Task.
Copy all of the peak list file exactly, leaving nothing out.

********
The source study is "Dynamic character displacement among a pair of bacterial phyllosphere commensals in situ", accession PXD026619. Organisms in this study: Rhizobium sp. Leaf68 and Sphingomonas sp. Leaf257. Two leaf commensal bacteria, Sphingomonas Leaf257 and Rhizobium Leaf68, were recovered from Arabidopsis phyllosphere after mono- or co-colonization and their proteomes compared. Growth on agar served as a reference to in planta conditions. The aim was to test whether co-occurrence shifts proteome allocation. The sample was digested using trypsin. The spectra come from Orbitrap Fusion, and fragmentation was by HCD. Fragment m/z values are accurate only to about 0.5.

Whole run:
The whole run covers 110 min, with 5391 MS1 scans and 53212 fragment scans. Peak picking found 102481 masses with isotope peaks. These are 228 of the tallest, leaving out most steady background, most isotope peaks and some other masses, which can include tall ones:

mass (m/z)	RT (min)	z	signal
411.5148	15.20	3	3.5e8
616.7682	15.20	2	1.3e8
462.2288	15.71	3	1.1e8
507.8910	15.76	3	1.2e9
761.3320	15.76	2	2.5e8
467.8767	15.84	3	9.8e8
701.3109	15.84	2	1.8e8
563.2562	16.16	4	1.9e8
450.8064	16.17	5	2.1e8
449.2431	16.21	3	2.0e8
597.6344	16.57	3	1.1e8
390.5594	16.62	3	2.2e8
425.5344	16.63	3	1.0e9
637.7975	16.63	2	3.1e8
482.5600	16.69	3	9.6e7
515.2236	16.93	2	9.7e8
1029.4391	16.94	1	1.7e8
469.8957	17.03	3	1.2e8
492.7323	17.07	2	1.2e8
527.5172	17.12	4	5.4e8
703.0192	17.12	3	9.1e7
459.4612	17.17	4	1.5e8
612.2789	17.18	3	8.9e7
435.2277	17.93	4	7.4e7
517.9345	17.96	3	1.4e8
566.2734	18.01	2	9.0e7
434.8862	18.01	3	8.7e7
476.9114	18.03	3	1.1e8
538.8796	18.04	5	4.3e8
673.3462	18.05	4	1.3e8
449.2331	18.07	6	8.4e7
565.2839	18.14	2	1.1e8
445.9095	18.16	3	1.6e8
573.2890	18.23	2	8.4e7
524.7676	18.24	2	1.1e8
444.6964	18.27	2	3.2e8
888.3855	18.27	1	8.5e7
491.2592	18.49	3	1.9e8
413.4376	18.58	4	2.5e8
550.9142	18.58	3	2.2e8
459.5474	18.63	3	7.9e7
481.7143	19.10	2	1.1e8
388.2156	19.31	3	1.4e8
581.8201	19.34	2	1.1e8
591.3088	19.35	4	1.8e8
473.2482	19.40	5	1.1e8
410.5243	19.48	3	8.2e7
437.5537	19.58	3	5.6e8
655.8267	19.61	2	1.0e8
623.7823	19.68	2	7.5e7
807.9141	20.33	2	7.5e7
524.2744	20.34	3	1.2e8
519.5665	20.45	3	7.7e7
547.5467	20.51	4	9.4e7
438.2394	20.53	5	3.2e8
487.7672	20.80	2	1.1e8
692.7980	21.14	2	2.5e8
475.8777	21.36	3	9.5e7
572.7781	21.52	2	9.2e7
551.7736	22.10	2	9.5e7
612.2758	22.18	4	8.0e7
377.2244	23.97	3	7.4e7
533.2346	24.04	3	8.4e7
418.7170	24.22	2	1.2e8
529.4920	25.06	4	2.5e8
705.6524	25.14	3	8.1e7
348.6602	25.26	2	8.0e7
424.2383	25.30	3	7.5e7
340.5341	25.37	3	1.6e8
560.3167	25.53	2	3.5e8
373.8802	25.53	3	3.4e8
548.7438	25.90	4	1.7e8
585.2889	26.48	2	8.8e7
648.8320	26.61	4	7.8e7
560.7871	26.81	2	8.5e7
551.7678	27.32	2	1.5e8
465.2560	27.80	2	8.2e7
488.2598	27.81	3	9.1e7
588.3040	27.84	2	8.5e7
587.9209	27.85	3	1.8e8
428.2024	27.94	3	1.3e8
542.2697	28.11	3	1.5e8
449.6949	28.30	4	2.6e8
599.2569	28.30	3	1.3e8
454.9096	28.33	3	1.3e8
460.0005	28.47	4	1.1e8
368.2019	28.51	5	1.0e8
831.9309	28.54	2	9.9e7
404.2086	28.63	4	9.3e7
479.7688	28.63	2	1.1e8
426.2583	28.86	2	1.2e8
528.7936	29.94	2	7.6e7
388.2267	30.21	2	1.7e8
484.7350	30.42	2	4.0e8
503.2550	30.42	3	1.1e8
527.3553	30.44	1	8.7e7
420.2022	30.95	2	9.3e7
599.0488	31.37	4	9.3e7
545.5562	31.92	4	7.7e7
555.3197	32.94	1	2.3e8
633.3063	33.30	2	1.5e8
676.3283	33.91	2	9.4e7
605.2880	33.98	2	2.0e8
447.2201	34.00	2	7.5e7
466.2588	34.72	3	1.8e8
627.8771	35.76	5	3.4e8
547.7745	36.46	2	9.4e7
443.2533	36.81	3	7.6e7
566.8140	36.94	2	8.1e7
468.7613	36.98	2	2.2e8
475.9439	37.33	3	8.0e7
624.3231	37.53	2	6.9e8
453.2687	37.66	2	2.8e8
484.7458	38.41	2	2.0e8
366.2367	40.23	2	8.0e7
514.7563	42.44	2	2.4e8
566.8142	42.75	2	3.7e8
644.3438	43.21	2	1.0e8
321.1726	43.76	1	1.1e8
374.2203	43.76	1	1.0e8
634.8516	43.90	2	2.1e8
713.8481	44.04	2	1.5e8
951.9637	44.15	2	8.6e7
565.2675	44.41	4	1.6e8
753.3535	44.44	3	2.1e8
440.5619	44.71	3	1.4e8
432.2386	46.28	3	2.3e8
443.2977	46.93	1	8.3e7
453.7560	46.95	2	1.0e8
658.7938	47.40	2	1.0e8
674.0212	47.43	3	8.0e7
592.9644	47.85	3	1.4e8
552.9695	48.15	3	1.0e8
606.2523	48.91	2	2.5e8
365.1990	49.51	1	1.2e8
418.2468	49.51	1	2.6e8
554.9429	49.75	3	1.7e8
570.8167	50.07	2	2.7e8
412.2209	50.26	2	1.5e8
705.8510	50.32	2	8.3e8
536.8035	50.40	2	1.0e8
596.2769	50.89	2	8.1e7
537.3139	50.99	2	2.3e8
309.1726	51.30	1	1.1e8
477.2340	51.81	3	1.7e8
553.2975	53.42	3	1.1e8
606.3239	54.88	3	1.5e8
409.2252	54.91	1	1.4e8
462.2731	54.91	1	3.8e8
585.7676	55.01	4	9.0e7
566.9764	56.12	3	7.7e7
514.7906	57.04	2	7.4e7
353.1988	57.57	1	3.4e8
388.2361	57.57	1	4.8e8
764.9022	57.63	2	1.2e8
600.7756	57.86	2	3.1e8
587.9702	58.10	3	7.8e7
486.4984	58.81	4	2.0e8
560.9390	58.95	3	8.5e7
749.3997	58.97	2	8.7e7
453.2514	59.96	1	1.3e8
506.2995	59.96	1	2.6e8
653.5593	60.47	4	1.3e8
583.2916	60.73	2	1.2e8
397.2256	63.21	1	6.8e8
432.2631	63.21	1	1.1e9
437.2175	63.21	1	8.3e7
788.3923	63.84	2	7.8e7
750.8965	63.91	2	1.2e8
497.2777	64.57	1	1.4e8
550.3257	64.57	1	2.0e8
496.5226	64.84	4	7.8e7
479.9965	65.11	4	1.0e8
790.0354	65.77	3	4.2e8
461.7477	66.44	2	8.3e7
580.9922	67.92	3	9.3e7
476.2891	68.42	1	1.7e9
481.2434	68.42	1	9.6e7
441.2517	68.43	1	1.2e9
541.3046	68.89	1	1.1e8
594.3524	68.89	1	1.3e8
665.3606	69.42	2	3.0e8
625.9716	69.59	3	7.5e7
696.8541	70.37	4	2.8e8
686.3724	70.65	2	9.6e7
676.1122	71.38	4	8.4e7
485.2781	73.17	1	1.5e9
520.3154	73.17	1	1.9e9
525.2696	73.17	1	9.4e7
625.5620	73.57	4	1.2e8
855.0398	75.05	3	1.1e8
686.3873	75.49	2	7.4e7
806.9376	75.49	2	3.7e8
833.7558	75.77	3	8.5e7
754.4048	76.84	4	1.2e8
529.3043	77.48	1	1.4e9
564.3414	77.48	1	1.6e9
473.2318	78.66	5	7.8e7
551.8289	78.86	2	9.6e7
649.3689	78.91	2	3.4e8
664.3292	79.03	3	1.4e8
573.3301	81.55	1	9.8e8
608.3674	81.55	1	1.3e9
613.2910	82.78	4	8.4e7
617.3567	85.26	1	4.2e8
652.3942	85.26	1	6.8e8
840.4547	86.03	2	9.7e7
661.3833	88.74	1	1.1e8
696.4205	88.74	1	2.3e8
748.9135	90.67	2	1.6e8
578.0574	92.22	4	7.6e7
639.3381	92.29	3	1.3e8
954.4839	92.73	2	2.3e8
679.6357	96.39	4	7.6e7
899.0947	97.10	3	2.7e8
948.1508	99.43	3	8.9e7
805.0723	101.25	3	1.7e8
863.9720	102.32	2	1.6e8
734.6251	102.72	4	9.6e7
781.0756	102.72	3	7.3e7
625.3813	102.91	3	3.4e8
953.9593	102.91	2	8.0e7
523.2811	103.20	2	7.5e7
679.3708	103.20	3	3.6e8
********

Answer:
The source study is "Dynamic character displacement among a pair of bacterial phyllosphere commensals in situ", accession PXD026619. Organisms in this study: Rhizobium sp. Leaf68 and Sphingomonas sp. Leaf257. Two leaf commensal bacteria, Sphingomonas Leaf257 and Rhizobium Leaf68, were recovered from Arabidopsis phyllosphere after mono- or co-colonization and their proteomes compared. Growth on agar served as a reference to in planta conditions. The aim was to test whether co-occurrence shifts proteome allocation. The sample was digested using trypsin. The spectra come from Orbitrap Fusion, and fragmentation was by HCD. Fragment m/z values are accurate only to about 0.5.

Whole run:
The whole run covers 110 min, with 5391 MS1 scans and 53212 fragment scans. Peak picking found 102481 masses with isotope peaks. These are 228 of the tallest, leaving out most steady background, most isotope peaks and some other masses, which can include tall ones:

mass (m/z)	RT (min)	z	signal
411.5148	15.20	3	3.5e8
616.7682	15.20	2	1.3e8
462.2288	15.71	3	1.1e8
507.8910	15.76	3	1.2e9
761.3320	15.76	2	2.5e8
467.8767	15.84	3	9.8e8
701.3109	15.84	2	1.8e8
563.2562	16.16	4	1.9e8
450.8064	16.17	5	2.1e8
449.2431	16.21	3	2.0e8
597.6344	16.57	3	1.1e8
390.5594	16.62	3	2.2e8
425.5344	16.63	3	1.0e9
637.7975	16.63	2	3.1e8
482.5600	16.69	3	9.6e7
515.2236	16.93	2	9.7e8
1029.4391	16.94	1	1.7e8
469.8957	17.03	3	1.2e8
492.7323	17.07	2	1.2e8
527.5172	17.12	4	5.4e8
703.0192	17.12	3	9.1e7
459.4612	17.17	4	1.5e8
612.2789	17.18	3	8.9e7
435.2277	17.93	4	7.4e7
517.9345	17.96	3	1.4e8
566.2734	18.01	2	9.0e7
434.8862	18.01	3	8.7e7
476.9114	18.03	3	1.1e8
538.8796	18.04	5	4.3e8
673.3462	18.05	4	1.3e8
449.2331	18.07	6	8.4e7
565.2839	18.14	2	1.1e8
445.9095	18.16	3	1.6e8
573.2890	18.23	2	8.4e7
524.7676	18.24	2	1.1e8
444.6964	18.27	2	3.2e8
888.3855	18.27	1	8.5e7
491.2592	18.49	3	1.9e8
413.4376	18.58	4	2.5e8
550.9142	18.58	3	2.2e8
459.5474	18.63	3	7.9e7
481.7143	19.10	2	1.1e8
388.2156	19.31	3	1.4e8
581.8201	19.34	2	1.1e8
591.3088	19.35	4	1.8e8
473.2482	19.40	5	1.1e8
410.5243	19.48	3	8.2e7
437.5537	19.58	3	5.6e8
655.8267	19.61	2	1.0e8
623.7823	19.68	2	7.5e7
807.9141	20.33	2	7.5e7
524.2744	20.34	3	1.2e8
519.5665	20.45	3	7.7e7
547.5467	20.51	4	9.4e7
438.2394	20.53	5	3.2e8
487.7672	20.80	2	1.1e8
692.7980	21.14	2	2.5e8
475.8777	21.36	3	9.5e7
572.7781	21.52	2	9.2e7
551.7736	22.10	2	9.5e7
612.2758	22.18	4	8.0e7
377.2244	23.97	3	7.4e7
533.2346	24.04	3	8.4e7
418.7170	24.22	2	1.2e8
529.4920	25.06	4	2.5e8
705.6524	25.14	3	8.1e7
348.6602	25.26	2	8.0e7
424.2383	25.30	3	7.5e7
340.5341	25.37	3	1.6e8
560.3167	25.53	2	3.5e8
373.8802	25.53	3	3.4e8
548.7438	25.90	4	1.7e8
585.2889	26.48	2	8.8e7
648.8320	26.61	4	7.8e7
560.7871	26.81	2	8.5e7
551.7678	27.32	2	1.5e8
465.2560	27.80	2	8.2e7
488.2598	27.81	3	9.1e7
588.3040	27.84	2	8.5e7
587.9209	27.85	3	1.8e8
428.2024	27.94	3	1.3e8
542.2697	28.11	3	1.5e8
449.6949	28.30	4	2.6e8
599.2569	28.30	3	1.3e8
454.9096	28.33	3	1.3e8
460.0005	28.47	4	1.1e8
368.2019	28.51	5	1.0e8
831.9309	28.54	2	9.9e7
404.2086	28.63	4	9.3e7
479.7688	28.63	2	1.1e8
426.2583	28.86	2	1.2e8
528.7936	29.94	2	7.6e7
388.2267	30.21	2	1.7e8
484.7350	30.42	2	4.0e8
503.2550	30.42	3	1.1e8
527.3553	30.44	1	8.7e7
420.2022	30.95	2	9.3e7
599.0488	31.37	4	9.3e7
545.5562	31.92	4	7.7e7
555.3197	32.94	1	2.3e8
633.3063	33.30	2	1.5e8
676.3283	33.91	2	9.4e7
605.2880	33.98	2	2.0e8
447.2201	34.00	2	7.5e7
466.2588	34.72	3	1.8e8
627.8771	35.76	5	3.4e8
547.7745	36.46	2	9.4e7
443.2533	36.81	3	7.6e7
566.8140	36.94	2	8.1e7
468.7613	36.98	2	2.2e8
475.9439	37.33	3	8.0e7
624.3231	37.53	2	6.9e8
453.2687	37.66	2	2.8e8
484.7458	38.41	2	2.0e8
366.2367	40.23	2	8.0e7
514.7563	42.44	2	2.4e8
566.8142	42.75	2	3.7e8
644.3438	43.21	2	1.0e8
321.1726	43.76	1	1.1e8
374.2203	43.76	1	1.0e8
634.8516	43.90	2	2.1e8
713.8481	44.04	2	1.5e8
951.9637	44.15	2	8.6e7
565.2675	44.41	4	1.6e8
753.3535	44.44	3	2.1e8
440.5619	44.71	3	1.4e8
432.2386	46.28	3	2.3e8
443.2977	46.93	1	8.3e7
453.7560	46.95	2	1.0e8
658.7938	47.40	2	1.0e8
674.0212	47.43	3	8.0e7
592.9644	47.85	3	1.4e8
552.9695	48.15	3	1.0e8
606.2523	48.91	2	2.5e8
365.1990	49.51	1	1.2e8
418.2468	49.51	1	2.6e8
554.9429	49.75	3	1.7e8
570.8167	50.07	2	2.7e8
412.2209	50.26	2	1.5e8
705.8510	50.32	2	8.3e8
536.8035	50.40	2	1.0e8
596.2769	50.89	2	8.1e7
537.3139	50.99	2	2.3e8
309.1726	51.30	1	1.1e8
477.2340	51.81	3	1.7e8
553.2975	53.42	3	1.1e8
606.3239	54.88	3	1.5e8
409.2252	54.91	1	1.4e8
462.2731	54.91	1	3.8e8
585.7676	55.01	4	9.0e7
566.9764	56.12	3	7.7e7
514.7906	57.04	2	7.4e7
353.1988	57.57	1	3.4e8
388.2361	57.57	1	4.8e8
764.9022	57.63	2	1.2e8
600.7756	57.86	2	3.1e8
587.9702	58.10	3	7.8e7
486.4984	58.81	4	2.0e8
560.9390	58.95	3	8.5e7
749.3997	58.97	2	8.7e7
453.2514	59.96	1	1.3e8
506.2995	59.96	1	2.6e8
653.5593	60.47	4	1.3e8
583.2916	60.73	2	1.2e8
397.2256	63.21	1	6.8e8
432.2631	63.21	1	1.1e9
437.2175	63.21	1	8.3e7
788.3923	63.84	2	7.8e7
750.8965	63.91	2	1.2e8
497.2777	64.57	1	1.4e8
550.3257	64.57	1	2.0e8
496.5226	64.84	4	7.8e7
479.9965	65.11	4	1.0e8
790.0354	65.77	3	4.2e8
461.7477	66.44	2	8.3e7
580.9922	67.92	3	9.3e7
476.2891	68.42	1	1.7e9
481.2434	68.42	1	9.6e7
441.2517	68.43	1	1.2e9
541.3046	68.89	1	1.1e8
594.3524	68.89	1	1.3e8
665.3606	69.42	2	3.0e8
625.9716	69.59	3	7.5e7
696.8541	70.37	4	2.8e8
686.3724	70.65	2	9.6e7
676.1122	71.38	4	8.4e7
485.2781	73.17	1	1.5e9
520.3154	73.17	1	1.9e9
525.2696	73.17	1	9.4e7
625.5620	73.57	4	1.2e8
855.0398	75.05	3	1.1e8
686.3873	75.49	2	7.4e7
806.9376	75.49	2	3.7e8
833.7558	75.77	3	8.5e7
754.4048	76.84	4	1.2e8
529.3043	77.48	1	1.4e9
564.3414	77.48	1	1.6e9
473.2318	78.66	5	7.8e7
551.8289	78.86	2	9.6e7
649.3689	78.91	2	3.4e8
664.3292	79.03	3	1.4e8
573.3301	81.55	1	9.8e8
608.3674	81.55	1	1.3e9
613.2910	82.78	4	8.4e7
617.3567	85.26	1	4.2e8
652.3942	85.26	1	6.8e8
840.4547	86.03	2	9.7e7
661.3833	88.74	1	1.1e8
696.4205	88.74	1	2.3e8
748.9135	90.67	2	1.6e8
578.0574	92.22	4	7.6e7
639.3381	92.29	3	1.3e8
954.4839	92.73	2	2.3e8
679.6357	96.39	4	7.6e7
899.0947	97.10	3	2.7e8
948.1508	99.43	3	8.9e7
805.0723	101.25	3	1.7e8
863.9720	102.32	2	1.6e8
734.6251	102.72	4	9.6e7
781.0756	102.72	3	7.3e7
625.3813	102.91	3	3.4e8
953.9593	102.91	2	8.0e7
523.2811	103.20	2	7.5e7
679.3708	103.20	3	3.6e8